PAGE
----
In today’s unpredictable job market, recession-proof jobs are more sought after than ever. Jobs in medical coding and billing are for the most part recession-proof. Doctors and hospitals rely on non-medical professionals for many services and duties. Highly skilled professional ensure a smooth operation.
Medical procedures and the correlating billing procedures have become increasingly more complex than they used to be. Many doctor’s offices as well as hospitals employ medical billers and medical coders. Others opt to find a professional who can fulfill both job duties.
Medical coders work in close contact with the medical biller. The coding of medical procedures starts after the doctor has rendered his/her notes and before the paperwork is submitted to the biller. The biller then compares the doctor’s notes with the codes he/she received. The billing process is very complex and requires an extensive knowledge of medical terms and procedures. Coding also requires attention to detail. A medical coder works closely with the physician and other medical staff. Interpersonal skills are a must have skill in this profession.
A medical coder has to be very self-sufficient and self-motivated. Research skills may be required to fully understand a new procedure and to be able to code it correctly. Staying up-to-date with the newest advancements and newest codes can be a challenge for many. Medical coders who are self-sufficient are more valuable to the physician.
In an office setting, in which the medical coder also fulfills the duties of the medical biller, patient related skills are necessary. A coder/biller may be required to talk to patients on a regular basis. Command of the language and the ability to express his or herself in a clear, easy to understand way, is a crucial skill. Explaining complex medical terms to patients is a skill in itself.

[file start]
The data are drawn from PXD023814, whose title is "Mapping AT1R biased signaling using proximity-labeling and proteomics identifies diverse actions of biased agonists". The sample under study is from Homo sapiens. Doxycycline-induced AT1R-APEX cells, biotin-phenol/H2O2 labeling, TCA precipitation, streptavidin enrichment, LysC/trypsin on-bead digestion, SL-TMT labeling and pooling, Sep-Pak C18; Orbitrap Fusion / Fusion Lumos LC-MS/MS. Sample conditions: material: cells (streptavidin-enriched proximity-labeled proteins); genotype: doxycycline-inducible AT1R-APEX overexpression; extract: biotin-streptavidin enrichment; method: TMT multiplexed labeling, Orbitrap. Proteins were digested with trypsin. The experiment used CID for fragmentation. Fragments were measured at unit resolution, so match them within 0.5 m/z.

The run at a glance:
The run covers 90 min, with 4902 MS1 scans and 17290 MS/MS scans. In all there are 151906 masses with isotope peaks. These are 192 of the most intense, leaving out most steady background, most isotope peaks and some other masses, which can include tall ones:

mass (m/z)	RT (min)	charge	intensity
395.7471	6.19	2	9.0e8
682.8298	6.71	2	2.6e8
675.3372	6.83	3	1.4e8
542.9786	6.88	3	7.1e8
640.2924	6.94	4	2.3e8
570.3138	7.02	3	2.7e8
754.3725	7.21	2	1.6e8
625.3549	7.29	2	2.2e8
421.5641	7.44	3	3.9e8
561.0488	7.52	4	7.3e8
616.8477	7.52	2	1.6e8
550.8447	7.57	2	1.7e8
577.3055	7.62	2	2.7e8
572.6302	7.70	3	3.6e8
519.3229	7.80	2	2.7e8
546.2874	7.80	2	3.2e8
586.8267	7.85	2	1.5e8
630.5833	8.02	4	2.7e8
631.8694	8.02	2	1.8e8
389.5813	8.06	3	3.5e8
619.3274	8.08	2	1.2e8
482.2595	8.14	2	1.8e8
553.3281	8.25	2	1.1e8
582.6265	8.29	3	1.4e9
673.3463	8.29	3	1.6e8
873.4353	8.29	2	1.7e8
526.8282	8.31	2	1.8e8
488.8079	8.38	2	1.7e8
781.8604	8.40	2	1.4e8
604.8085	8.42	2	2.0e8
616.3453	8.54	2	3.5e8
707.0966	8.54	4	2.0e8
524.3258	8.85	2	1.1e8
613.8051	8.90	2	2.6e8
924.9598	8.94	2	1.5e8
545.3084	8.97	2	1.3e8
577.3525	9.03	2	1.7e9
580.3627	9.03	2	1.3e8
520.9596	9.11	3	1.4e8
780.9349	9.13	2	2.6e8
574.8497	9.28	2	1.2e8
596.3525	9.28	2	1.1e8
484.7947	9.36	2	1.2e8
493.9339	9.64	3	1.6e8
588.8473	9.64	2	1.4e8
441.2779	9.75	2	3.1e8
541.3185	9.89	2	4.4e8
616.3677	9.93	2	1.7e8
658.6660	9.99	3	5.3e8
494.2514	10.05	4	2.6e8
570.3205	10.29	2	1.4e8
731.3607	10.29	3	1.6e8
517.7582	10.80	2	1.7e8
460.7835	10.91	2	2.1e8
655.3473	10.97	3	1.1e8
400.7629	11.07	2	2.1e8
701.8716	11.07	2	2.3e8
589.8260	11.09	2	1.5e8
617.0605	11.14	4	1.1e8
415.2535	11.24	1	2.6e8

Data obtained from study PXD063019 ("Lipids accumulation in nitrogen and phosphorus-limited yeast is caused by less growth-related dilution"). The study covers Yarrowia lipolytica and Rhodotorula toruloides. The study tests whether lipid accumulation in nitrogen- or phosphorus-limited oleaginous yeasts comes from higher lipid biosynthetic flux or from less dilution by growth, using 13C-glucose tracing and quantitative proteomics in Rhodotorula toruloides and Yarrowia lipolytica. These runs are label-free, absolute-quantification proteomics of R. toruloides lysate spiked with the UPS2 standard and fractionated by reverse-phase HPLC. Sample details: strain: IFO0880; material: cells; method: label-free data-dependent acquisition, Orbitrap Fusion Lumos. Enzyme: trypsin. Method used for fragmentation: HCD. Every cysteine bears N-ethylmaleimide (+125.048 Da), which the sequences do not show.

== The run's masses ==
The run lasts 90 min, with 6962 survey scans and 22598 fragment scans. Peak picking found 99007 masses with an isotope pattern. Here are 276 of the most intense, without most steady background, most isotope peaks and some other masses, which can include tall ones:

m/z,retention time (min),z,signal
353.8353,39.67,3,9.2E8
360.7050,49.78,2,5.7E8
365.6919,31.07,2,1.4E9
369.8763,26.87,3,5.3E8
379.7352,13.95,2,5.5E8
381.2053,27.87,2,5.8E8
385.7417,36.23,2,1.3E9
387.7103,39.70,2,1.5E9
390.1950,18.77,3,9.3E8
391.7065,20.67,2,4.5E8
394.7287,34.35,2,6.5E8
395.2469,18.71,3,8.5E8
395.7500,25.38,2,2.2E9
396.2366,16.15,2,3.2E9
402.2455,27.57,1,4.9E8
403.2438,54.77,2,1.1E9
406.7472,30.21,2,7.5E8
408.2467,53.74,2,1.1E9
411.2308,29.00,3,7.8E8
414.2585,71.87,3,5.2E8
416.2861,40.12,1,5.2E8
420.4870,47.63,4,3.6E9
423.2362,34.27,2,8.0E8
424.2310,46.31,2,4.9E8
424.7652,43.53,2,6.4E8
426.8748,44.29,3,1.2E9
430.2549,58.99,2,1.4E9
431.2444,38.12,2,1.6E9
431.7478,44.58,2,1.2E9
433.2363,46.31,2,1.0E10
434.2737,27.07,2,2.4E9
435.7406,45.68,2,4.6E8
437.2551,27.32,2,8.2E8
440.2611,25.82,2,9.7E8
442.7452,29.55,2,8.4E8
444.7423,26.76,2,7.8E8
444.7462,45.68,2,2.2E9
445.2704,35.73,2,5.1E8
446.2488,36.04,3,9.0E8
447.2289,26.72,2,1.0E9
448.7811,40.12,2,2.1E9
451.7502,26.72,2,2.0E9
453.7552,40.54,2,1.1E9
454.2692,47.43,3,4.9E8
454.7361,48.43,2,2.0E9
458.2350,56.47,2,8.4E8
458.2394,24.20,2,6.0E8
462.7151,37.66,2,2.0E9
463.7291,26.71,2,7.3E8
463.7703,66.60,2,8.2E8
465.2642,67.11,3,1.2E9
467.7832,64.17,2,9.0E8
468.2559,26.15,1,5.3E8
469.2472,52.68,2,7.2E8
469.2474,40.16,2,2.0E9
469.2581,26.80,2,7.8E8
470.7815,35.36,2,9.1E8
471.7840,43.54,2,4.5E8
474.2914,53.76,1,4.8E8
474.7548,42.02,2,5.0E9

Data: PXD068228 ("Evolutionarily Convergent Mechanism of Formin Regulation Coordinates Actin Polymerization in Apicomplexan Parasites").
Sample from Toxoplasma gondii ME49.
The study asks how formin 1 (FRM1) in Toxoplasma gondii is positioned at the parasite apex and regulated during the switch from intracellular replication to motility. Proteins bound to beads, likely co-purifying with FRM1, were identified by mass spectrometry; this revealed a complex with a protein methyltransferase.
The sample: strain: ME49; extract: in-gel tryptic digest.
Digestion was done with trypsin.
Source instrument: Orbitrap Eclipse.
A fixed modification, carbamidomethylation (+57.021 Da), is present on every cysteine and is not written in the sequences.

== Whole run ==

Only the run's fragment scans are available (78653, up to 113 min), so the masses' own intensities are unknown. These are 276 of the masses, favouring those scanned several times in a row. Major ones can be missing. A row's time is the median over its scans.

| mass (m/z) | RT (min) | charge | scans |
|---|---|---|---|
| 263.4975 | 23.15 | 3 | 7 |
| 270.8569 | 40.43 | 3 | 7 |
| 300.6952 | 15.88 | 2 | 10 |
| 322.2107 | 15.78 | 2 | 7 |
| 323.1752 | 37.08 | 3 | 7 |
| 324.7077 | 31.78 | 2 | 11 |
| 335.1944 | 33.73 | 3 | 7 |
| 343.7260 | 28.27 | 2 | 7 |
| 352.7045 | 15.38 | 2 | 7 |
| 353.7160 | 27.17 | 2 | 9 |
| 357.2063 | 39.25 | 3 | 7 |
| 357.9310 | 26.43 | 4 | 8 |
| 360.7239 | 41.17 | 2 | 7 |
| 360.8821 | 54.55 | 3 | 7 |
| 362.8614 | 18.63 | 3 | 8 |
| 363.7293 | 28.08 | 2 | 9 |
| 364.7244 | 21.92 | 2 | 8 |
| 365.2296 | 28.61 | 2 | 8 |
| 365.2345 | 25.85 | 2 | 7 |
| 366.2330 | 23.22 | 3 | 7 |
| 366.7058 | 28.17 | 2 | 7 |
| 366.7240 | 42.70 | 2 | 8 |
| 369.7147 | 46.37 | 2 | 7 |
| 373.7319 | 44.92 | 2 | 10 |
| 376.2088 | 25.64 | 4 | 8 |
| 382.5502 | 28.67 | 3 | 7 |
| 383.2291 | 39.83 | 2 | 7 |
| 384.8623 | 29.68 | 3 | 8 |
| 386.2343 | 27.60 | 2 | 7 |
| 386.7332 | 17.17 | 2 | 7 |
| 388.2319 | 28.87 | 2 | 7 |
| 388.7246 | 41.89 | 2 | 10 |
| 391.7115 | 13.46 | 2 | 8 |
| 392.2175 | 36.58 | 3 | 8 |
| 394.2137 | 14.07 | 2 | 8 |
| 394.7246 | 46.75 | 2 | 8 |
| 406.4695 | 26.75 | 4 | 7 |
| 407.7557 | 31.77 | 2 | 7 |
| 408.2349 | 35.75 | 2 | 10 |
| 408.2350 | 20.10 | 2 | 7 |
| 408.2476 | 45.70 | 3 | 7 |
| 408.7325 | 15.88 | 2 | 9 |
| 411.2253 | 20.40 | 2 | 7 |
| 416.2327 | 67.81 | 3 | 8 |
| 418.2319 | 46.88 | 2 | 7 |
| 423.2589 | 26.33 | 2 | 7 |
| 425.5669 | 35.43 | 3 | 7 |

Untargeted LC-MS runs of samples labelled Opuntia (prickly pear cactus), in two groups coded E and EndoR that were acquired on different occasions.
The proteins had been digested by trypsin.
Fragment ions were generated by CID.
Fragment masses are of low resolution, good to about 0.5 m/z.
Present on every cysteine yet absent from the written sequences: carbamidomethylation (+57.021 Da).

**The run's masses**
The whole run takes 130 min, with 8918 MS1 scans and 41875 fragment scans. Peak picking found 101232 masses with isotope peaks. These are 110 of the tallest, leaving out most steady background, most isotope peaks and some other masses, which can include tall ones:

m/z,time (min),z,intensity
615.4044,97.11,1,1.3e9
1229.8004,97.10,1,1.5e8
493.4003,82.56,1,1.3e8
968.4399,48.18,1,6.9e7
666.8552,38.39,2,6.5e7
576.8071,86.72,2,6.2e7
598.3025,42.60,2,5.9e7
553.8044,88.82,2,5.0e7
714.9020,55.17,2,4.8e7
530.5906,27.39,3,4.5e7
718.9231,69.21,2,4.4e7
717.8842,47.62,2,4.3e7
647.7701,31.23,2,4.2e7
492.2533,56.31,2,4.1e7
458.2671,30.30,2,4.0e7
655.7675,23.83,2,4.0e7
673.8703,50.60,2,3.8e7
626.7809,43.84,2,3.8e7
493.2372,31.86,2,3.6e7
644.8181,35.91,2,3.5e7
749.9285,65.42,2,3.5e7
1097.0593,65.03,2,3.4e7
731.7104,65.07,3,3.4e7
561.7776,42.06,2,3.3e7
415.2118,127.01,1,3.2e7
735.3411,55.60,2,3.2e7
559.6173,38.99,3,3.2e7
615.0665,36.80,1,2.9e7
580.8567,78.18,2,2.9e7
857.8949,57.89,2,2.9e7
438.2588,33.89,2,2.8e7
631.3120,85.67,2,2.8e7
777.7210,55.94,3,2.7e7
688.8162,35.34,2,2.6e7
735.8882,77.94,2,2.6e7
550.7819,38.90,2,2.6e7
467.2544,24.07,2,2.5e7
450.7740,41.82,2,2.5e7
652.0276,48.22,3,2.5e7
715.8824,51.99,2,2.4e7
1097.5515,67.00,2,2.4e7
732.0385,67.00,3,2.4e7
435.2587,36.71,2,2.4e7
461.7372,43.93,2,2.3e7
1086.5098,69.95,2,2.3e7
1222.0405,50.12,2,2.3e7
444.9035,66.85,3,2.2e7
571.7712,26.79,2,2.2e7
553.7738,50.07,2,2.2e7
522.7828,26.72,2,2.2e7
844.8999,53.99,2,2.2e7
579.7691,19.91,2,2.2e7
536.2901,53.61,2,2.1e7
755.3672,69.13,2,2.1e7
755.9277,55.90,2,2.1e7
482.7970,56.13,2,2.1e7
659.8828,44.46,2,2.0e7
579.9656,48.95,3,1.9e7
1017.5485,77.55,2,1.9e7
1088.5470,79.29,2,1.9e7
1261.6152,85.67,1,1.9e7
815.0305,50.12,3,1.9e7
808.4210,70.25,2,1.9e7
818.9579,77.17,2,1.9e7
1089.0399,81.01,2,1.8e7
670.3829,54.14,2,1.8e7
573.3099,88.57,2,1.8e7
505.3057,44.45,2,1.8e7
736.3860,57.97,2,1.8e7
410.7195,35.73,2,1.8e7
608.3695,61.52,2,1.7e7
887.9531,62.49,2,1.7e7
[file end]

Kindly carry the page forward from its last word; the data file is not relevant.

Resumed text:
Medical billing/coding is an occupation that is very attractive to stay-at-home moms. Many physicians and hospitals allow their medical personnel to work from home on a part-time or even full-time basis. The daily commute to the work place takes a lot of time. Americans spent an average of 1.5 hours a day traveling to their place of employment.
Technological advances have made it possible for many professions to avoid the commute and work from home. The salary of a medical coder depends largely on his/her experience as well as on the part of the country he/she works in. Working in an area with a high cost of living, a coder can expect to make $15.00 to $20.00 an hour. Such an area would be Boston for example.
Areas with a lower cost of living may do not pay as much. An entry-level position may only pay between $11.00-$15.00 an hour. After five years, the salary is around $19.00 an hour. Advanced training and specializing in a particular medical area can have an impact on the salary as well.
Medical coders/billers can be self-employed as well. Depending on the hospital/ physician/ private practice they work for, the salary can vary quite a bit. Medical billing/coding is a rewarding, recession-proof occupation that offers flexibility to the professional.